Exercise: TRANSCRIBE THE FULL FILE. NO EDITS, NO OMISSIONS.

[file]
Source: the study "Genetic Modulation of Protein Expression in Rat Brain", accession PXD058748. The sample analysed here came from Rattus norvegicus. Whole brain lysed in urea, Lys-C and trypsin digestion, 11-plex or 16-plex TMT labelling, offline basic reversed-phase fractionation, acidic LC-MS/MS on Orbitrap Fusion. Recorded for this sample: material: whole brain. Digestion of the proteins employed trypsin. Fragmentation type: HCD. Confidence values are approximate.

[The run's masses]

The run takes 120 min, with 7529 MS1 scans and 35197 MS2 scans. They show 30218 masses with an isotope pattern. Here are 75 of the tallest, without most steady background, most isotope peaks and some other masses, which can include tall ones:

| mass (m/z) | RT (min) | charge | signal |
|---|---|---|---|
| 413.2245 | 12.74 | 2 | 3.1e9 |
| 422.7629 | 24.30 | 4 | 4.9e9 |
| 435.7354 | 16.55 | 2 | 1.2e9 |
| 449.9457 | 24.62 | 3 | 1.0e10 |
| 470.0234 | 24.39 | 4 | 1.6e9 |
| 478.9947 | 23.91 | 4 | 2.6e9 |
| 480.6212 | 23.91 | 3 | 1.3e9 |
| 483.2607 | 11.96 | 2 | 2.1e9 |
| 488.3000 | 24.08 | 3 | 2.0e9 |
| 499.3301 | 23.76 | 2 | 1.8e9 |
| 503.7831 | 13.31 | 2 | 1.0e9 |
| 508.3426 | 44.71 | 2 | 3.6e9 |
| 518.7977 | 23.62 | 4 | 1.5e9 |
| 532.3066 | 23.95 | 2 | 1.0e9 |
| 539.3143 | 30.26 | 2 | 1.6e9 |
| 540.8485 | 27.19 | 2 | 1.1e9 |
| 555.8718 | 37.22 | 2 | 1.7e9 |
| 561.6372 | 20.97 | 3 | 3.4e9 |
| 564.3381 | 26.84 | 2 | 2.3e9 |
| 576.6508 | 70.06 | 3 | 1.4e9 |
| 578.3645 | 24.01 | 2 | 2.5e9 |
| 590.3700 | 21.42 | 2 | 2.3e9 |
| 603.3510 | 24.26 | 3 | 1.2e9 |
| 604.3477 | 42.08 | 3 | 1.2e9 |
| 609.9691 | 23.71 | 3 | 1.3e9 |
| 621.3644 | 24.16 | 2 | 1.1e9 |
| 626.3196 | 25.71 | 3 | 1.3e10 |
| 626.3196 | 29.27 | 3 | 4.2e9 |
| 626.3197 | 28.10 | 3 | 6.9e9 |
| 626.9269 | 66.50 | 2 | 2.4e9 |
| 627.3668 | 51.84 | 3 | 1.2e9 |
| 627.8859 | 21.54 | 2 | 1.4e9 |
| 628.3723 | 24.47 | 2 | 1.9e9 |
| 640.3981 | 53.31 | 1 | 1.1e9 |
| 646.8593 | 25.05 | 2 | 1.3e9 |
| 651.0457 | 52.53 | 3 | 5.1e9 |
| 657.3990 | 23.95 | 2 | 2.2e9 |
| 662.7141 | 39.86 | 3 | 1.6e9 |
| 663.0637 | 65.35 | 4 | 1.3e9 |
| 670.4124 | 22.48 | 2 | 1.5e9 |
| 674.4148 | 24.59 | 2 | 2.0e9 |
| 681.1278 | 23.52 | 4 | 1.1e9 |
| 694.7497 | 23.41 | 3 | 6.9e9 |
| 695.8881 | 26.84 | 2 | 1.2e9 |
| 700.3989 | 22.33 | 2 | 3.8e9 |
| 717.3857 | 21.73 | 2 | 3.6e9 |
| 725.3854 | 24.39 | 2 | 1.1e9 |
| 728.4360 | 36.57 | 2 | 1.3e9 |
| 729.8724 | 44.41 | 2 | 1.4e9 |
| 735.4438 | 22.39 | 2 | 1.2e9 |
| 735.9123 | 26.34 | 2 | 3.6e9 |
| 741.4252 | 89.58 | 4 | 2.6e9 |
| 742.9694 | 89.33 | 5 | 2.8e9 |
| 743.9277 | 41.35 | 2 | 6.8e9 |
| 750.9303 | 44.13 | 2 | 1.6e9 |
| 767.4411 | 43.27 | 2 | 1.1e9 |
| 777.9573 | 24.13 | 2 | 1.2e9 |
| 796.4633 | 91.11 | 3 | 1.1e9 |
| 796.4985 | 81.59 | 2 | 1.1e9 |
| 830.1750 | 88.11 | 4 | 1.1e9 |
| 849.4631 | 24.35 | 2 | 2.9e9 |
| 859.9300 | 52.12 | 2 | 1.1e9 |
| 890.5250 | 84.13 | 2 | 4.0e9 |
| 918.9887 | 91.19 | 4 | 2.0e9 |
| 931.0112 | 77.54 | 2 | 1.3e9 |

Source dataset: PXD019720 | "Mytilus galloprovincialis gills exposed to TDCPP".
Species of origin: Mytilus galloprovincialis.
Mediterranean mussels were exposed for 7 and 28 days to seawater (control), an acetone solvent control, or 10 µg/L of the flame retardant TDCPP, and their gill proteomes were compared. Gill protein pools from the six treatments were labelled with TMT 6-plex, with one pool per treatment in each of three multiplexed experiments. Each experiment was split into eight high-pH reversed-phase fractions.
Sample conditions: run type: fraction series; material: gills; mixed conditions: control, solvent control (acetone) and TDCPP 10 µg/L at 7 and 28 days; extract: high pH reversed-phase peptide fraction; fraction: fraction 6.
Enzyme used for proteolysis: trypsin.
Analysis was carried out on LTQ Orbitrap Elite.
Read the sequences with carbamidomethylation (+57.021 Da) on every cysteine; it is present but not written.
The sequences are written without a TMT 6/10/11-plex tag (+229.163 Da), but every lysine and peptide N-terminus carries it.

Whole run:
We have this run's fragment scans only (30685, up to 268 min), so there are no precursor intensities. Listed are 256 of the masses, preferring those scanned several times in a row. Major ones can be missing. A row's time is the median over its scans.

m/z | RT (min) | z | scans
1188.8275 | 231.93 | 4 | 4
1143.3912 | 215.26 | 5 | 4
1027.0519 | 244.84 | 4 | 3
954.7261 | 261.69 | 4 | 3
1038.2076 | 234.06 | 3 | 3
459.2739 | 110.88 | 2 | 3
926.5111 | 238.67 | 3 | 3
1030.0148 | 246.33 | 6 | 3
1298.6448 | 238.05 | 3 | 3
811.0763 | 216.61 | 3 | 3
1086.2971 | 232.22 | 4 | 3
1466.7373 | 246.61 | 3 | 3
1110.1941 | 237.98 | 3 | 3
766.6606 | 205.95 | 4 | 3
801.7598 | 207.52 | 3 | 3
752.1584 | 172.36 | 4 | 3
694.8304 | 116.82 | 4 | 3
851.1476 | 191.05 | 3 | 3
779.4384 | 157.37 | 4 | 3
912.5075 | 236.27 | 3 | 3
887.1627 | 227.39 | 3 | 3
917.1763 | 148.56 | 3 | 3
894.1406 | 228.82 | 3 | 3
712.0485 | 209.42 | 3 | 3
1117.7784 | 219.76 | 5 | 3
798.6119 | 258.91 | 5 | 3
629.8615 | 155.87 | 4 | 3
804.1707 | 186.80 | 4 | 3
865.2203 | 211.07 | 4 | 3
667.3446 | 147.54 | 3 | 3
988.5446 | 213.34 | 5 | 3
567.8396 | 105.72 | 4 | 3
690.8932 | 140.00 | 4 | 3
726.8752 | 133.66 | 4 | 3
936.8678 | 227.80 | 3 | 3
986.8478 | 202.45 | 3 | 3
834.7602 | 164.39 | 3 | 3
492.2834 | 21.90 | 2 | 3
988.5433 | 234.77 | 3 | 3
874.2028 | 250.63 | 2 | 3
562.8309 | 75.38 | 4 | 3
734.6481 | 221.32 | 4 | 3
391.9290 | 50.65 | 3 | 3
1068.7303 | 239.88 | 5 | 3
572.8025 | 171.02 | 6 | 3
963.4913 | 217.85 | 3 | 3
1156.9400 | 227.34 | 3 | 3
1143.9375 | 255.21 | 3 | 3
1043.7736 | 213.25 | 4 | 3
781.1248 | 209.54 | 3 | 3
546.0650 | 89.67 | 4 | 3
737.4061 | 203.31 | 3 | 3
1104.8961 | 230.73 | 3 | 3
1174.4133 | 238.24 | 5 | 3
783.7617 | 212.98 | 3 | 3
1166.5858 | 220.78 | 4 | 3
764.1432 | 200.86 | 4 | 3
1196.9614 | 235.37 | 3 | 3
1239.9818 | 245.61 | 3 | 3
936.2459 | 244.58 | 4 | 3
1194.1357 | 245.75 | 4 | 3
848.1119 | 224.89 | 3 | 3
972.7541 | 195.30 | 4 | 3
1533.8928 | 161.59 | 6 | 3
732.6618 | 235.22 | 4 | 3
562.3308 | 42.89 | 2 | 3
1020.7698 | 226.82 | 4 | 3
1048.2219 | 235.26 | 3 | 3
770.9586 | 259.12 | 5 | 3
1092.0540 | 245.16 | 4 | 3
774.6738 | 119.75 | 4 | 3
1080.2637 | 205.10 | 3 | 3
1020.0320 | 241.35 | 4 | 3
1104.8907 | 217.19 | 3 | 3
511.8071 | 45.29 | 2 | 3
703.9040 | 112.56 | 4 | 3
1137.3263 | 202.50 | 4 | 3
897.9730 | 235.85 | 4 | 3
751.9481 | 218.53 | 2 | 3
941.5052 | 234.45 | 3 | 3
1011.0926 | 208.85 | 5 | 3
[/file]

Source: the study "Genetic Modulation of Protein Expression in Rat Brain", accession PXD058748. The sample analysed here came from Rattus norvegicus. Whole brain lysed in urea, Lys-C and trypsin digestion, 11-plex or 16-plex TMT labelling, offline basic reversed-phase fractionation, acidic LC-MS/MS on Orbitrap Fusion. Recorded for this sample: material: whole brain. Digestion of the proteins employed trypsin. Fragmentation type: HCD. Confidence values are approximate.

[The run's masses]

The run takes 120 min, with 7529 MS1 scans and 35197 MS2 scans. They show 30218 masses with an isotope pattern. Here are 75 of the tallest, without most steady background, most isotope peaks and some other masses, which can include tall ones:

| mass (m/z) | RT (min) | charge | signal |
|---|---|---|---|
| 413.2245 | 12.74 | 2 | 3.1e9 |
| 422.7629 | 24.30 | 4 | 4.9e9 |
| 435.7354 | 16.55 | 2 | 1.2e9 |
| 449.9457 | 24.62 | 3 | 1.0e10 |
| 470.0234 | 24.39 | 4 | 1.6e9 |
| 478.9947 | 23.91 | 4 | 2.6e9 |
| 480.6212 | 23.91 | 3 | 1.3e9 |
| 483.2607 | 11.96 | 2 | 2.1e9 |
| 488.3000 | 24.08 | 3 | 2.0e9 |
| 499.3301 | 23.76 | 2 | 1.8e9 |
| 503.7831 | 13.31 | 2 | 1.0e9 |
| 508.3426 | 44.71 | 2 | 3.6e9 |
| 518.7977 | 23.62 | 4 | 1.5e9 |
| 532.3066 | 23.95 | 2 | 1.0e9 |
| 539.3143 | 30.26 | 2 | 1.6e9 |
| 540.8485 | 27.19 | 2 | 1.1e9 |
| 555.8718 | 37.22 | 2 | 1.7e9 |
| 561.6372 | 20.97 | 3 | 3.4e9 |
| 564.3381 | 26.84 | 2 | 2.3e9 |
| 576.6508 | 70.06 | 3 | 1.4e9 |
| 578.3645 | 24.01 | 2 | 2.5e9 |
| 590.3700 | 21.42 | 2 | 2.3e9 |
| 603.3510 | 24.26 | 3 | 1.2e9 |
| 604.3477 | 42.08 | 3 | 1.2e9 |
| 609.9691 | 23.71 | 3 | 1.3e9 |
| 621.3644 | 24.16 | 2 | 1.1e9 |
| 626.3196 | 25.71 | 3 | 1.3e10 |
| 626.3196 | 29.27 | 3 | 4.2e9 |
| 626.3197 | 28.10 | 3 | 6.9e9 |
| 626.9269 | 66.50 | 2 | 2.4e9 |
| 627.3668 | 51.84 | 3 | 1.2e9 |
| 627.8859 | 21.54 | 2 | 1.4e9 |
| 628.3723 | 24.47 | 2 | 1.9e9 |
| 640.3981 | 53.31 | 1 | 1.1e9 |
| 646.8593 | 25.05 | 2 | 1.3e9 |
| 651.0457 | 52.53 | 3 | 5.1e9 |
| 657.3990 | 23.95 | 2 | 2.2e9 |
| 662.7141 | 39.86 | 3 | 1.6e9 |
| 663.0637 | 65.35 | 4 | 1.3e9 |
| 670.4124 | 22.48 | 2 | 1.5e9 |
| 674.4148 | 24.59 | 2 | 2.0e9 |
| 681.1278 | 23.52 | 4 | 1.1e9 |
| 694.7497 | 23.41 | 3 | 6.9e9 |
| 695.8881 | 26.84 | 2 | 1.2e9 |
| 700.3989 | 22.33 | 2 | 3.8e9 |
| 717.3857 | 21.73 | 2 | 3.6e9 |
| 725.3854 | 24.39 | 2 | 1.1e9 |
| 728.4360 | 36.57 | 2 | 1.3e9 |
| 729.8724 | 44.41 | 2 | 1.4e9 |
| 735.4438 | 22.39 | 2 | 1.2e9 |
| 735.9123 | 26.34 | 2 | 3.6e9 |
| 741.4252 | 89.58 | 4 | 2.6e9 |
| 742.9694 | 89.33 | 5 | 2.8e9 |
| 743.9277 | 41.35 | 2 | 6.8e9 |
| 750.9303 | 44.13 | 2 | 1.6e9 |
| 767.4411 | 43.27 | 2 | 1.1e9 |
| 777.9573 | 24.13 | 2 | 1.2e9 |
| 796.4633 | 91.11 | 3 | 1.1e9 |
| 796.4985 | 81.59 | 2 | 1.1e9 |
| 830.1750 | 88.11 | 4 | 1.1e9 |
| 849.4631 | 24.35 | 2 | 2.9e9 |
| 859.9300 | 52.12 | 2 | 1.1e9 |
| 890.5250 | 84.13 | 2 | 4.0e9 |
| 918.9887 | 91.19 | 4 | 2.0e9 |
| 931.0112 | 77.54 | 2 | 1.3e9 |

Source dataset: PXD019720 | "Mytilus galloprovincialis gills exposed to TDCPP".
Species of origin: Mytilus galloprovincialis.
Mediterranean mussels were exposed for 7 and 28 days to seawater (control), an acetone solvent control, or 10 µg/L of the flame retardant TDCPP, and their gill proteomes were compared. Gill protein pools from the six treatments were labelled with TMT 6-plex, with one pool per treatment in each of three multiplexed experiments. Each experiment was split into eight high-pH reversed-phase fractions.
Sample conditions: run type: fraction series; material: gills; mixed conditions: control, solvent control (acetone) and TDCPP 10 µg/L at 7 and 28 days; extract: high pH reversed-phase peptide fraction; fraction: fraction 6.
Enzyme used for proteolysis: trypsin.
Analysis was carried out on LTQ Orbitrap Elite.
Read the sequences with carbamidomethylation (+57.021 Da) on every cysteine; it is present but not written.
The sequences are written without a TMT 6/10/11-plex tag (+229.163 Da), but every lysine and peptide N-terminus carries it.

Whole run:
We have this run's fragment scans only (30685, up to 268 min), so there are no precursor intensities. Listed are 256 of the masses, preferring those scanned several times in a row. Major ones can be missing. A row's time is the median over its scans.

m/z | RT (min) | z | scans
1188.8275 | 231.93 | 4 | 4
1143.3912 | 215.26 | 5 | 4
1027.0519 | 244.84 | 4 | 3
954.7261 | 261.69 | 4 | 3
1038.2076 | 234.06 | 3 | 3
459.2739 | 110.88 | 2 | 3
926.5111 | 238.67 | 3 | 3
1030.0148 | 246.33 | 6 | 3
1298.6448 | 238.05 | 3 | 3
811.0763 | 216.61 | 3 | 3
1086.2971 | 232.22 | 4 | 3
1466.7373 | 246.61 | 3 | 3
1110.1941 | 237.98 | 3 | 3
766.6606 | 205.95 | 4 | 3
801.7598 | 207.52 | 3 | 3
752.1584 | 172.36 | 4 | 3
694.8304 | 116.82 | 4 | 3
851.1476 | 191.05 | 3 | 3
779.4384 | 157.37 | 4 | 3
912.5075 | 236.27 | 3 | 3
887.1627 | 227.39 | 3 | 3
917.1763 | 148.56 | 3 | 3
894.1406 | 228.82 | 3 | 3
712.0485 | 209.42 | 3 | 3
1117.7784 | 219.76 | 5 | 3
798.6119 | 258.91 | 5 | 3
629.8615 | 155.87 | 4 | 3
804.1707 | 186.80 | 4 | 3
865.2203 | 211.07 | 4 | 3
667.3446 | 147.54 | 3 | 3
988.5446 | 213.34 | 5 | 3
567.8396 | 105.72 | 4 | 3
690.8932 | 140.00 | 4 | 3
726.8752 | 133.66 | 4 | 3
936.8678 | 227.80 | 3 | 3
986.8478 | 202.45 | 3 | 3
834.7602 | 164.39 | 3 | 3
492.2834 | 21.90 | 2 | 3
988.5433 | 234.77 | 3 | 3
874.2028 | 250.63 | 2 | 3
562.8309 | 75.38 | 4 | 3
734.6481 | 221.32 | 4 | 3
391.9290 | 50.65 | 3 | 3
1068.7303 | 239.88 | 5 | 3
572.8025 | 171.02 | 6 | 3
963.4913 | 217.85 | 3 | 3
1156.9400 | 227.34 | 3 | 3
1143.9375 | 255.21 | 3 | 3
1043.7736 | 213.25 | 4 | 3
781.1248 | 209.54 | 3 | 3
546.0650 | 89.67 | 4 | 3
737.4061 | 203.31 | 3 | 3
1104.8961 | 230.73 | 3 | 3
1174.4133 | 238.24 | 5 | 3
783.7617 | 212.98 | 3 | 3
1166.5858 | 220.78 | 4 | 3
764.1432 | 200.86 | 4 | 3
1196.9614 | 235.37 | 3 | 3
1239.9818 | 245.61 | 3 | 3
936.2459 | 244.58 | 4 | 3
1194.1357 | 245.75 | 4 | 3
848.1119 | 224.89 | 3 | 3
972.7541 | 195.30 | 4 | 3
1533.8928 | 161.59 | 6 | 3
732.6618 | 235.22 | 4 | 3
562.3308 | 42.89 | 2 | 3
1020.7698 | 226.82 | 4 | 3
1048.2219 | 235.26 | 3 | 3
770.9586 | 259.12 | 5 | 3
1092.0540 | 245.16 | 4 | 3
774.6738 | 119.75 | 4 | 3
1080.2637 | 205.10 | 3 | 3
1020.0320 | 241.35 | 4 | 3
1104.8907 | 217.19 | 3 | 3
511.8071 | 45.29 | 2 | 3
703.9040 | 112.56 | 4 | 3
1137.3263 | 202.50 | 4 | 3
897.9730 | 235.85 | 4 | 3
751.9481 | 218.53 | 2 | 3
941.5052 | 234.45 | 3 | 3
1011.0926 | 208.85 | 5 | 3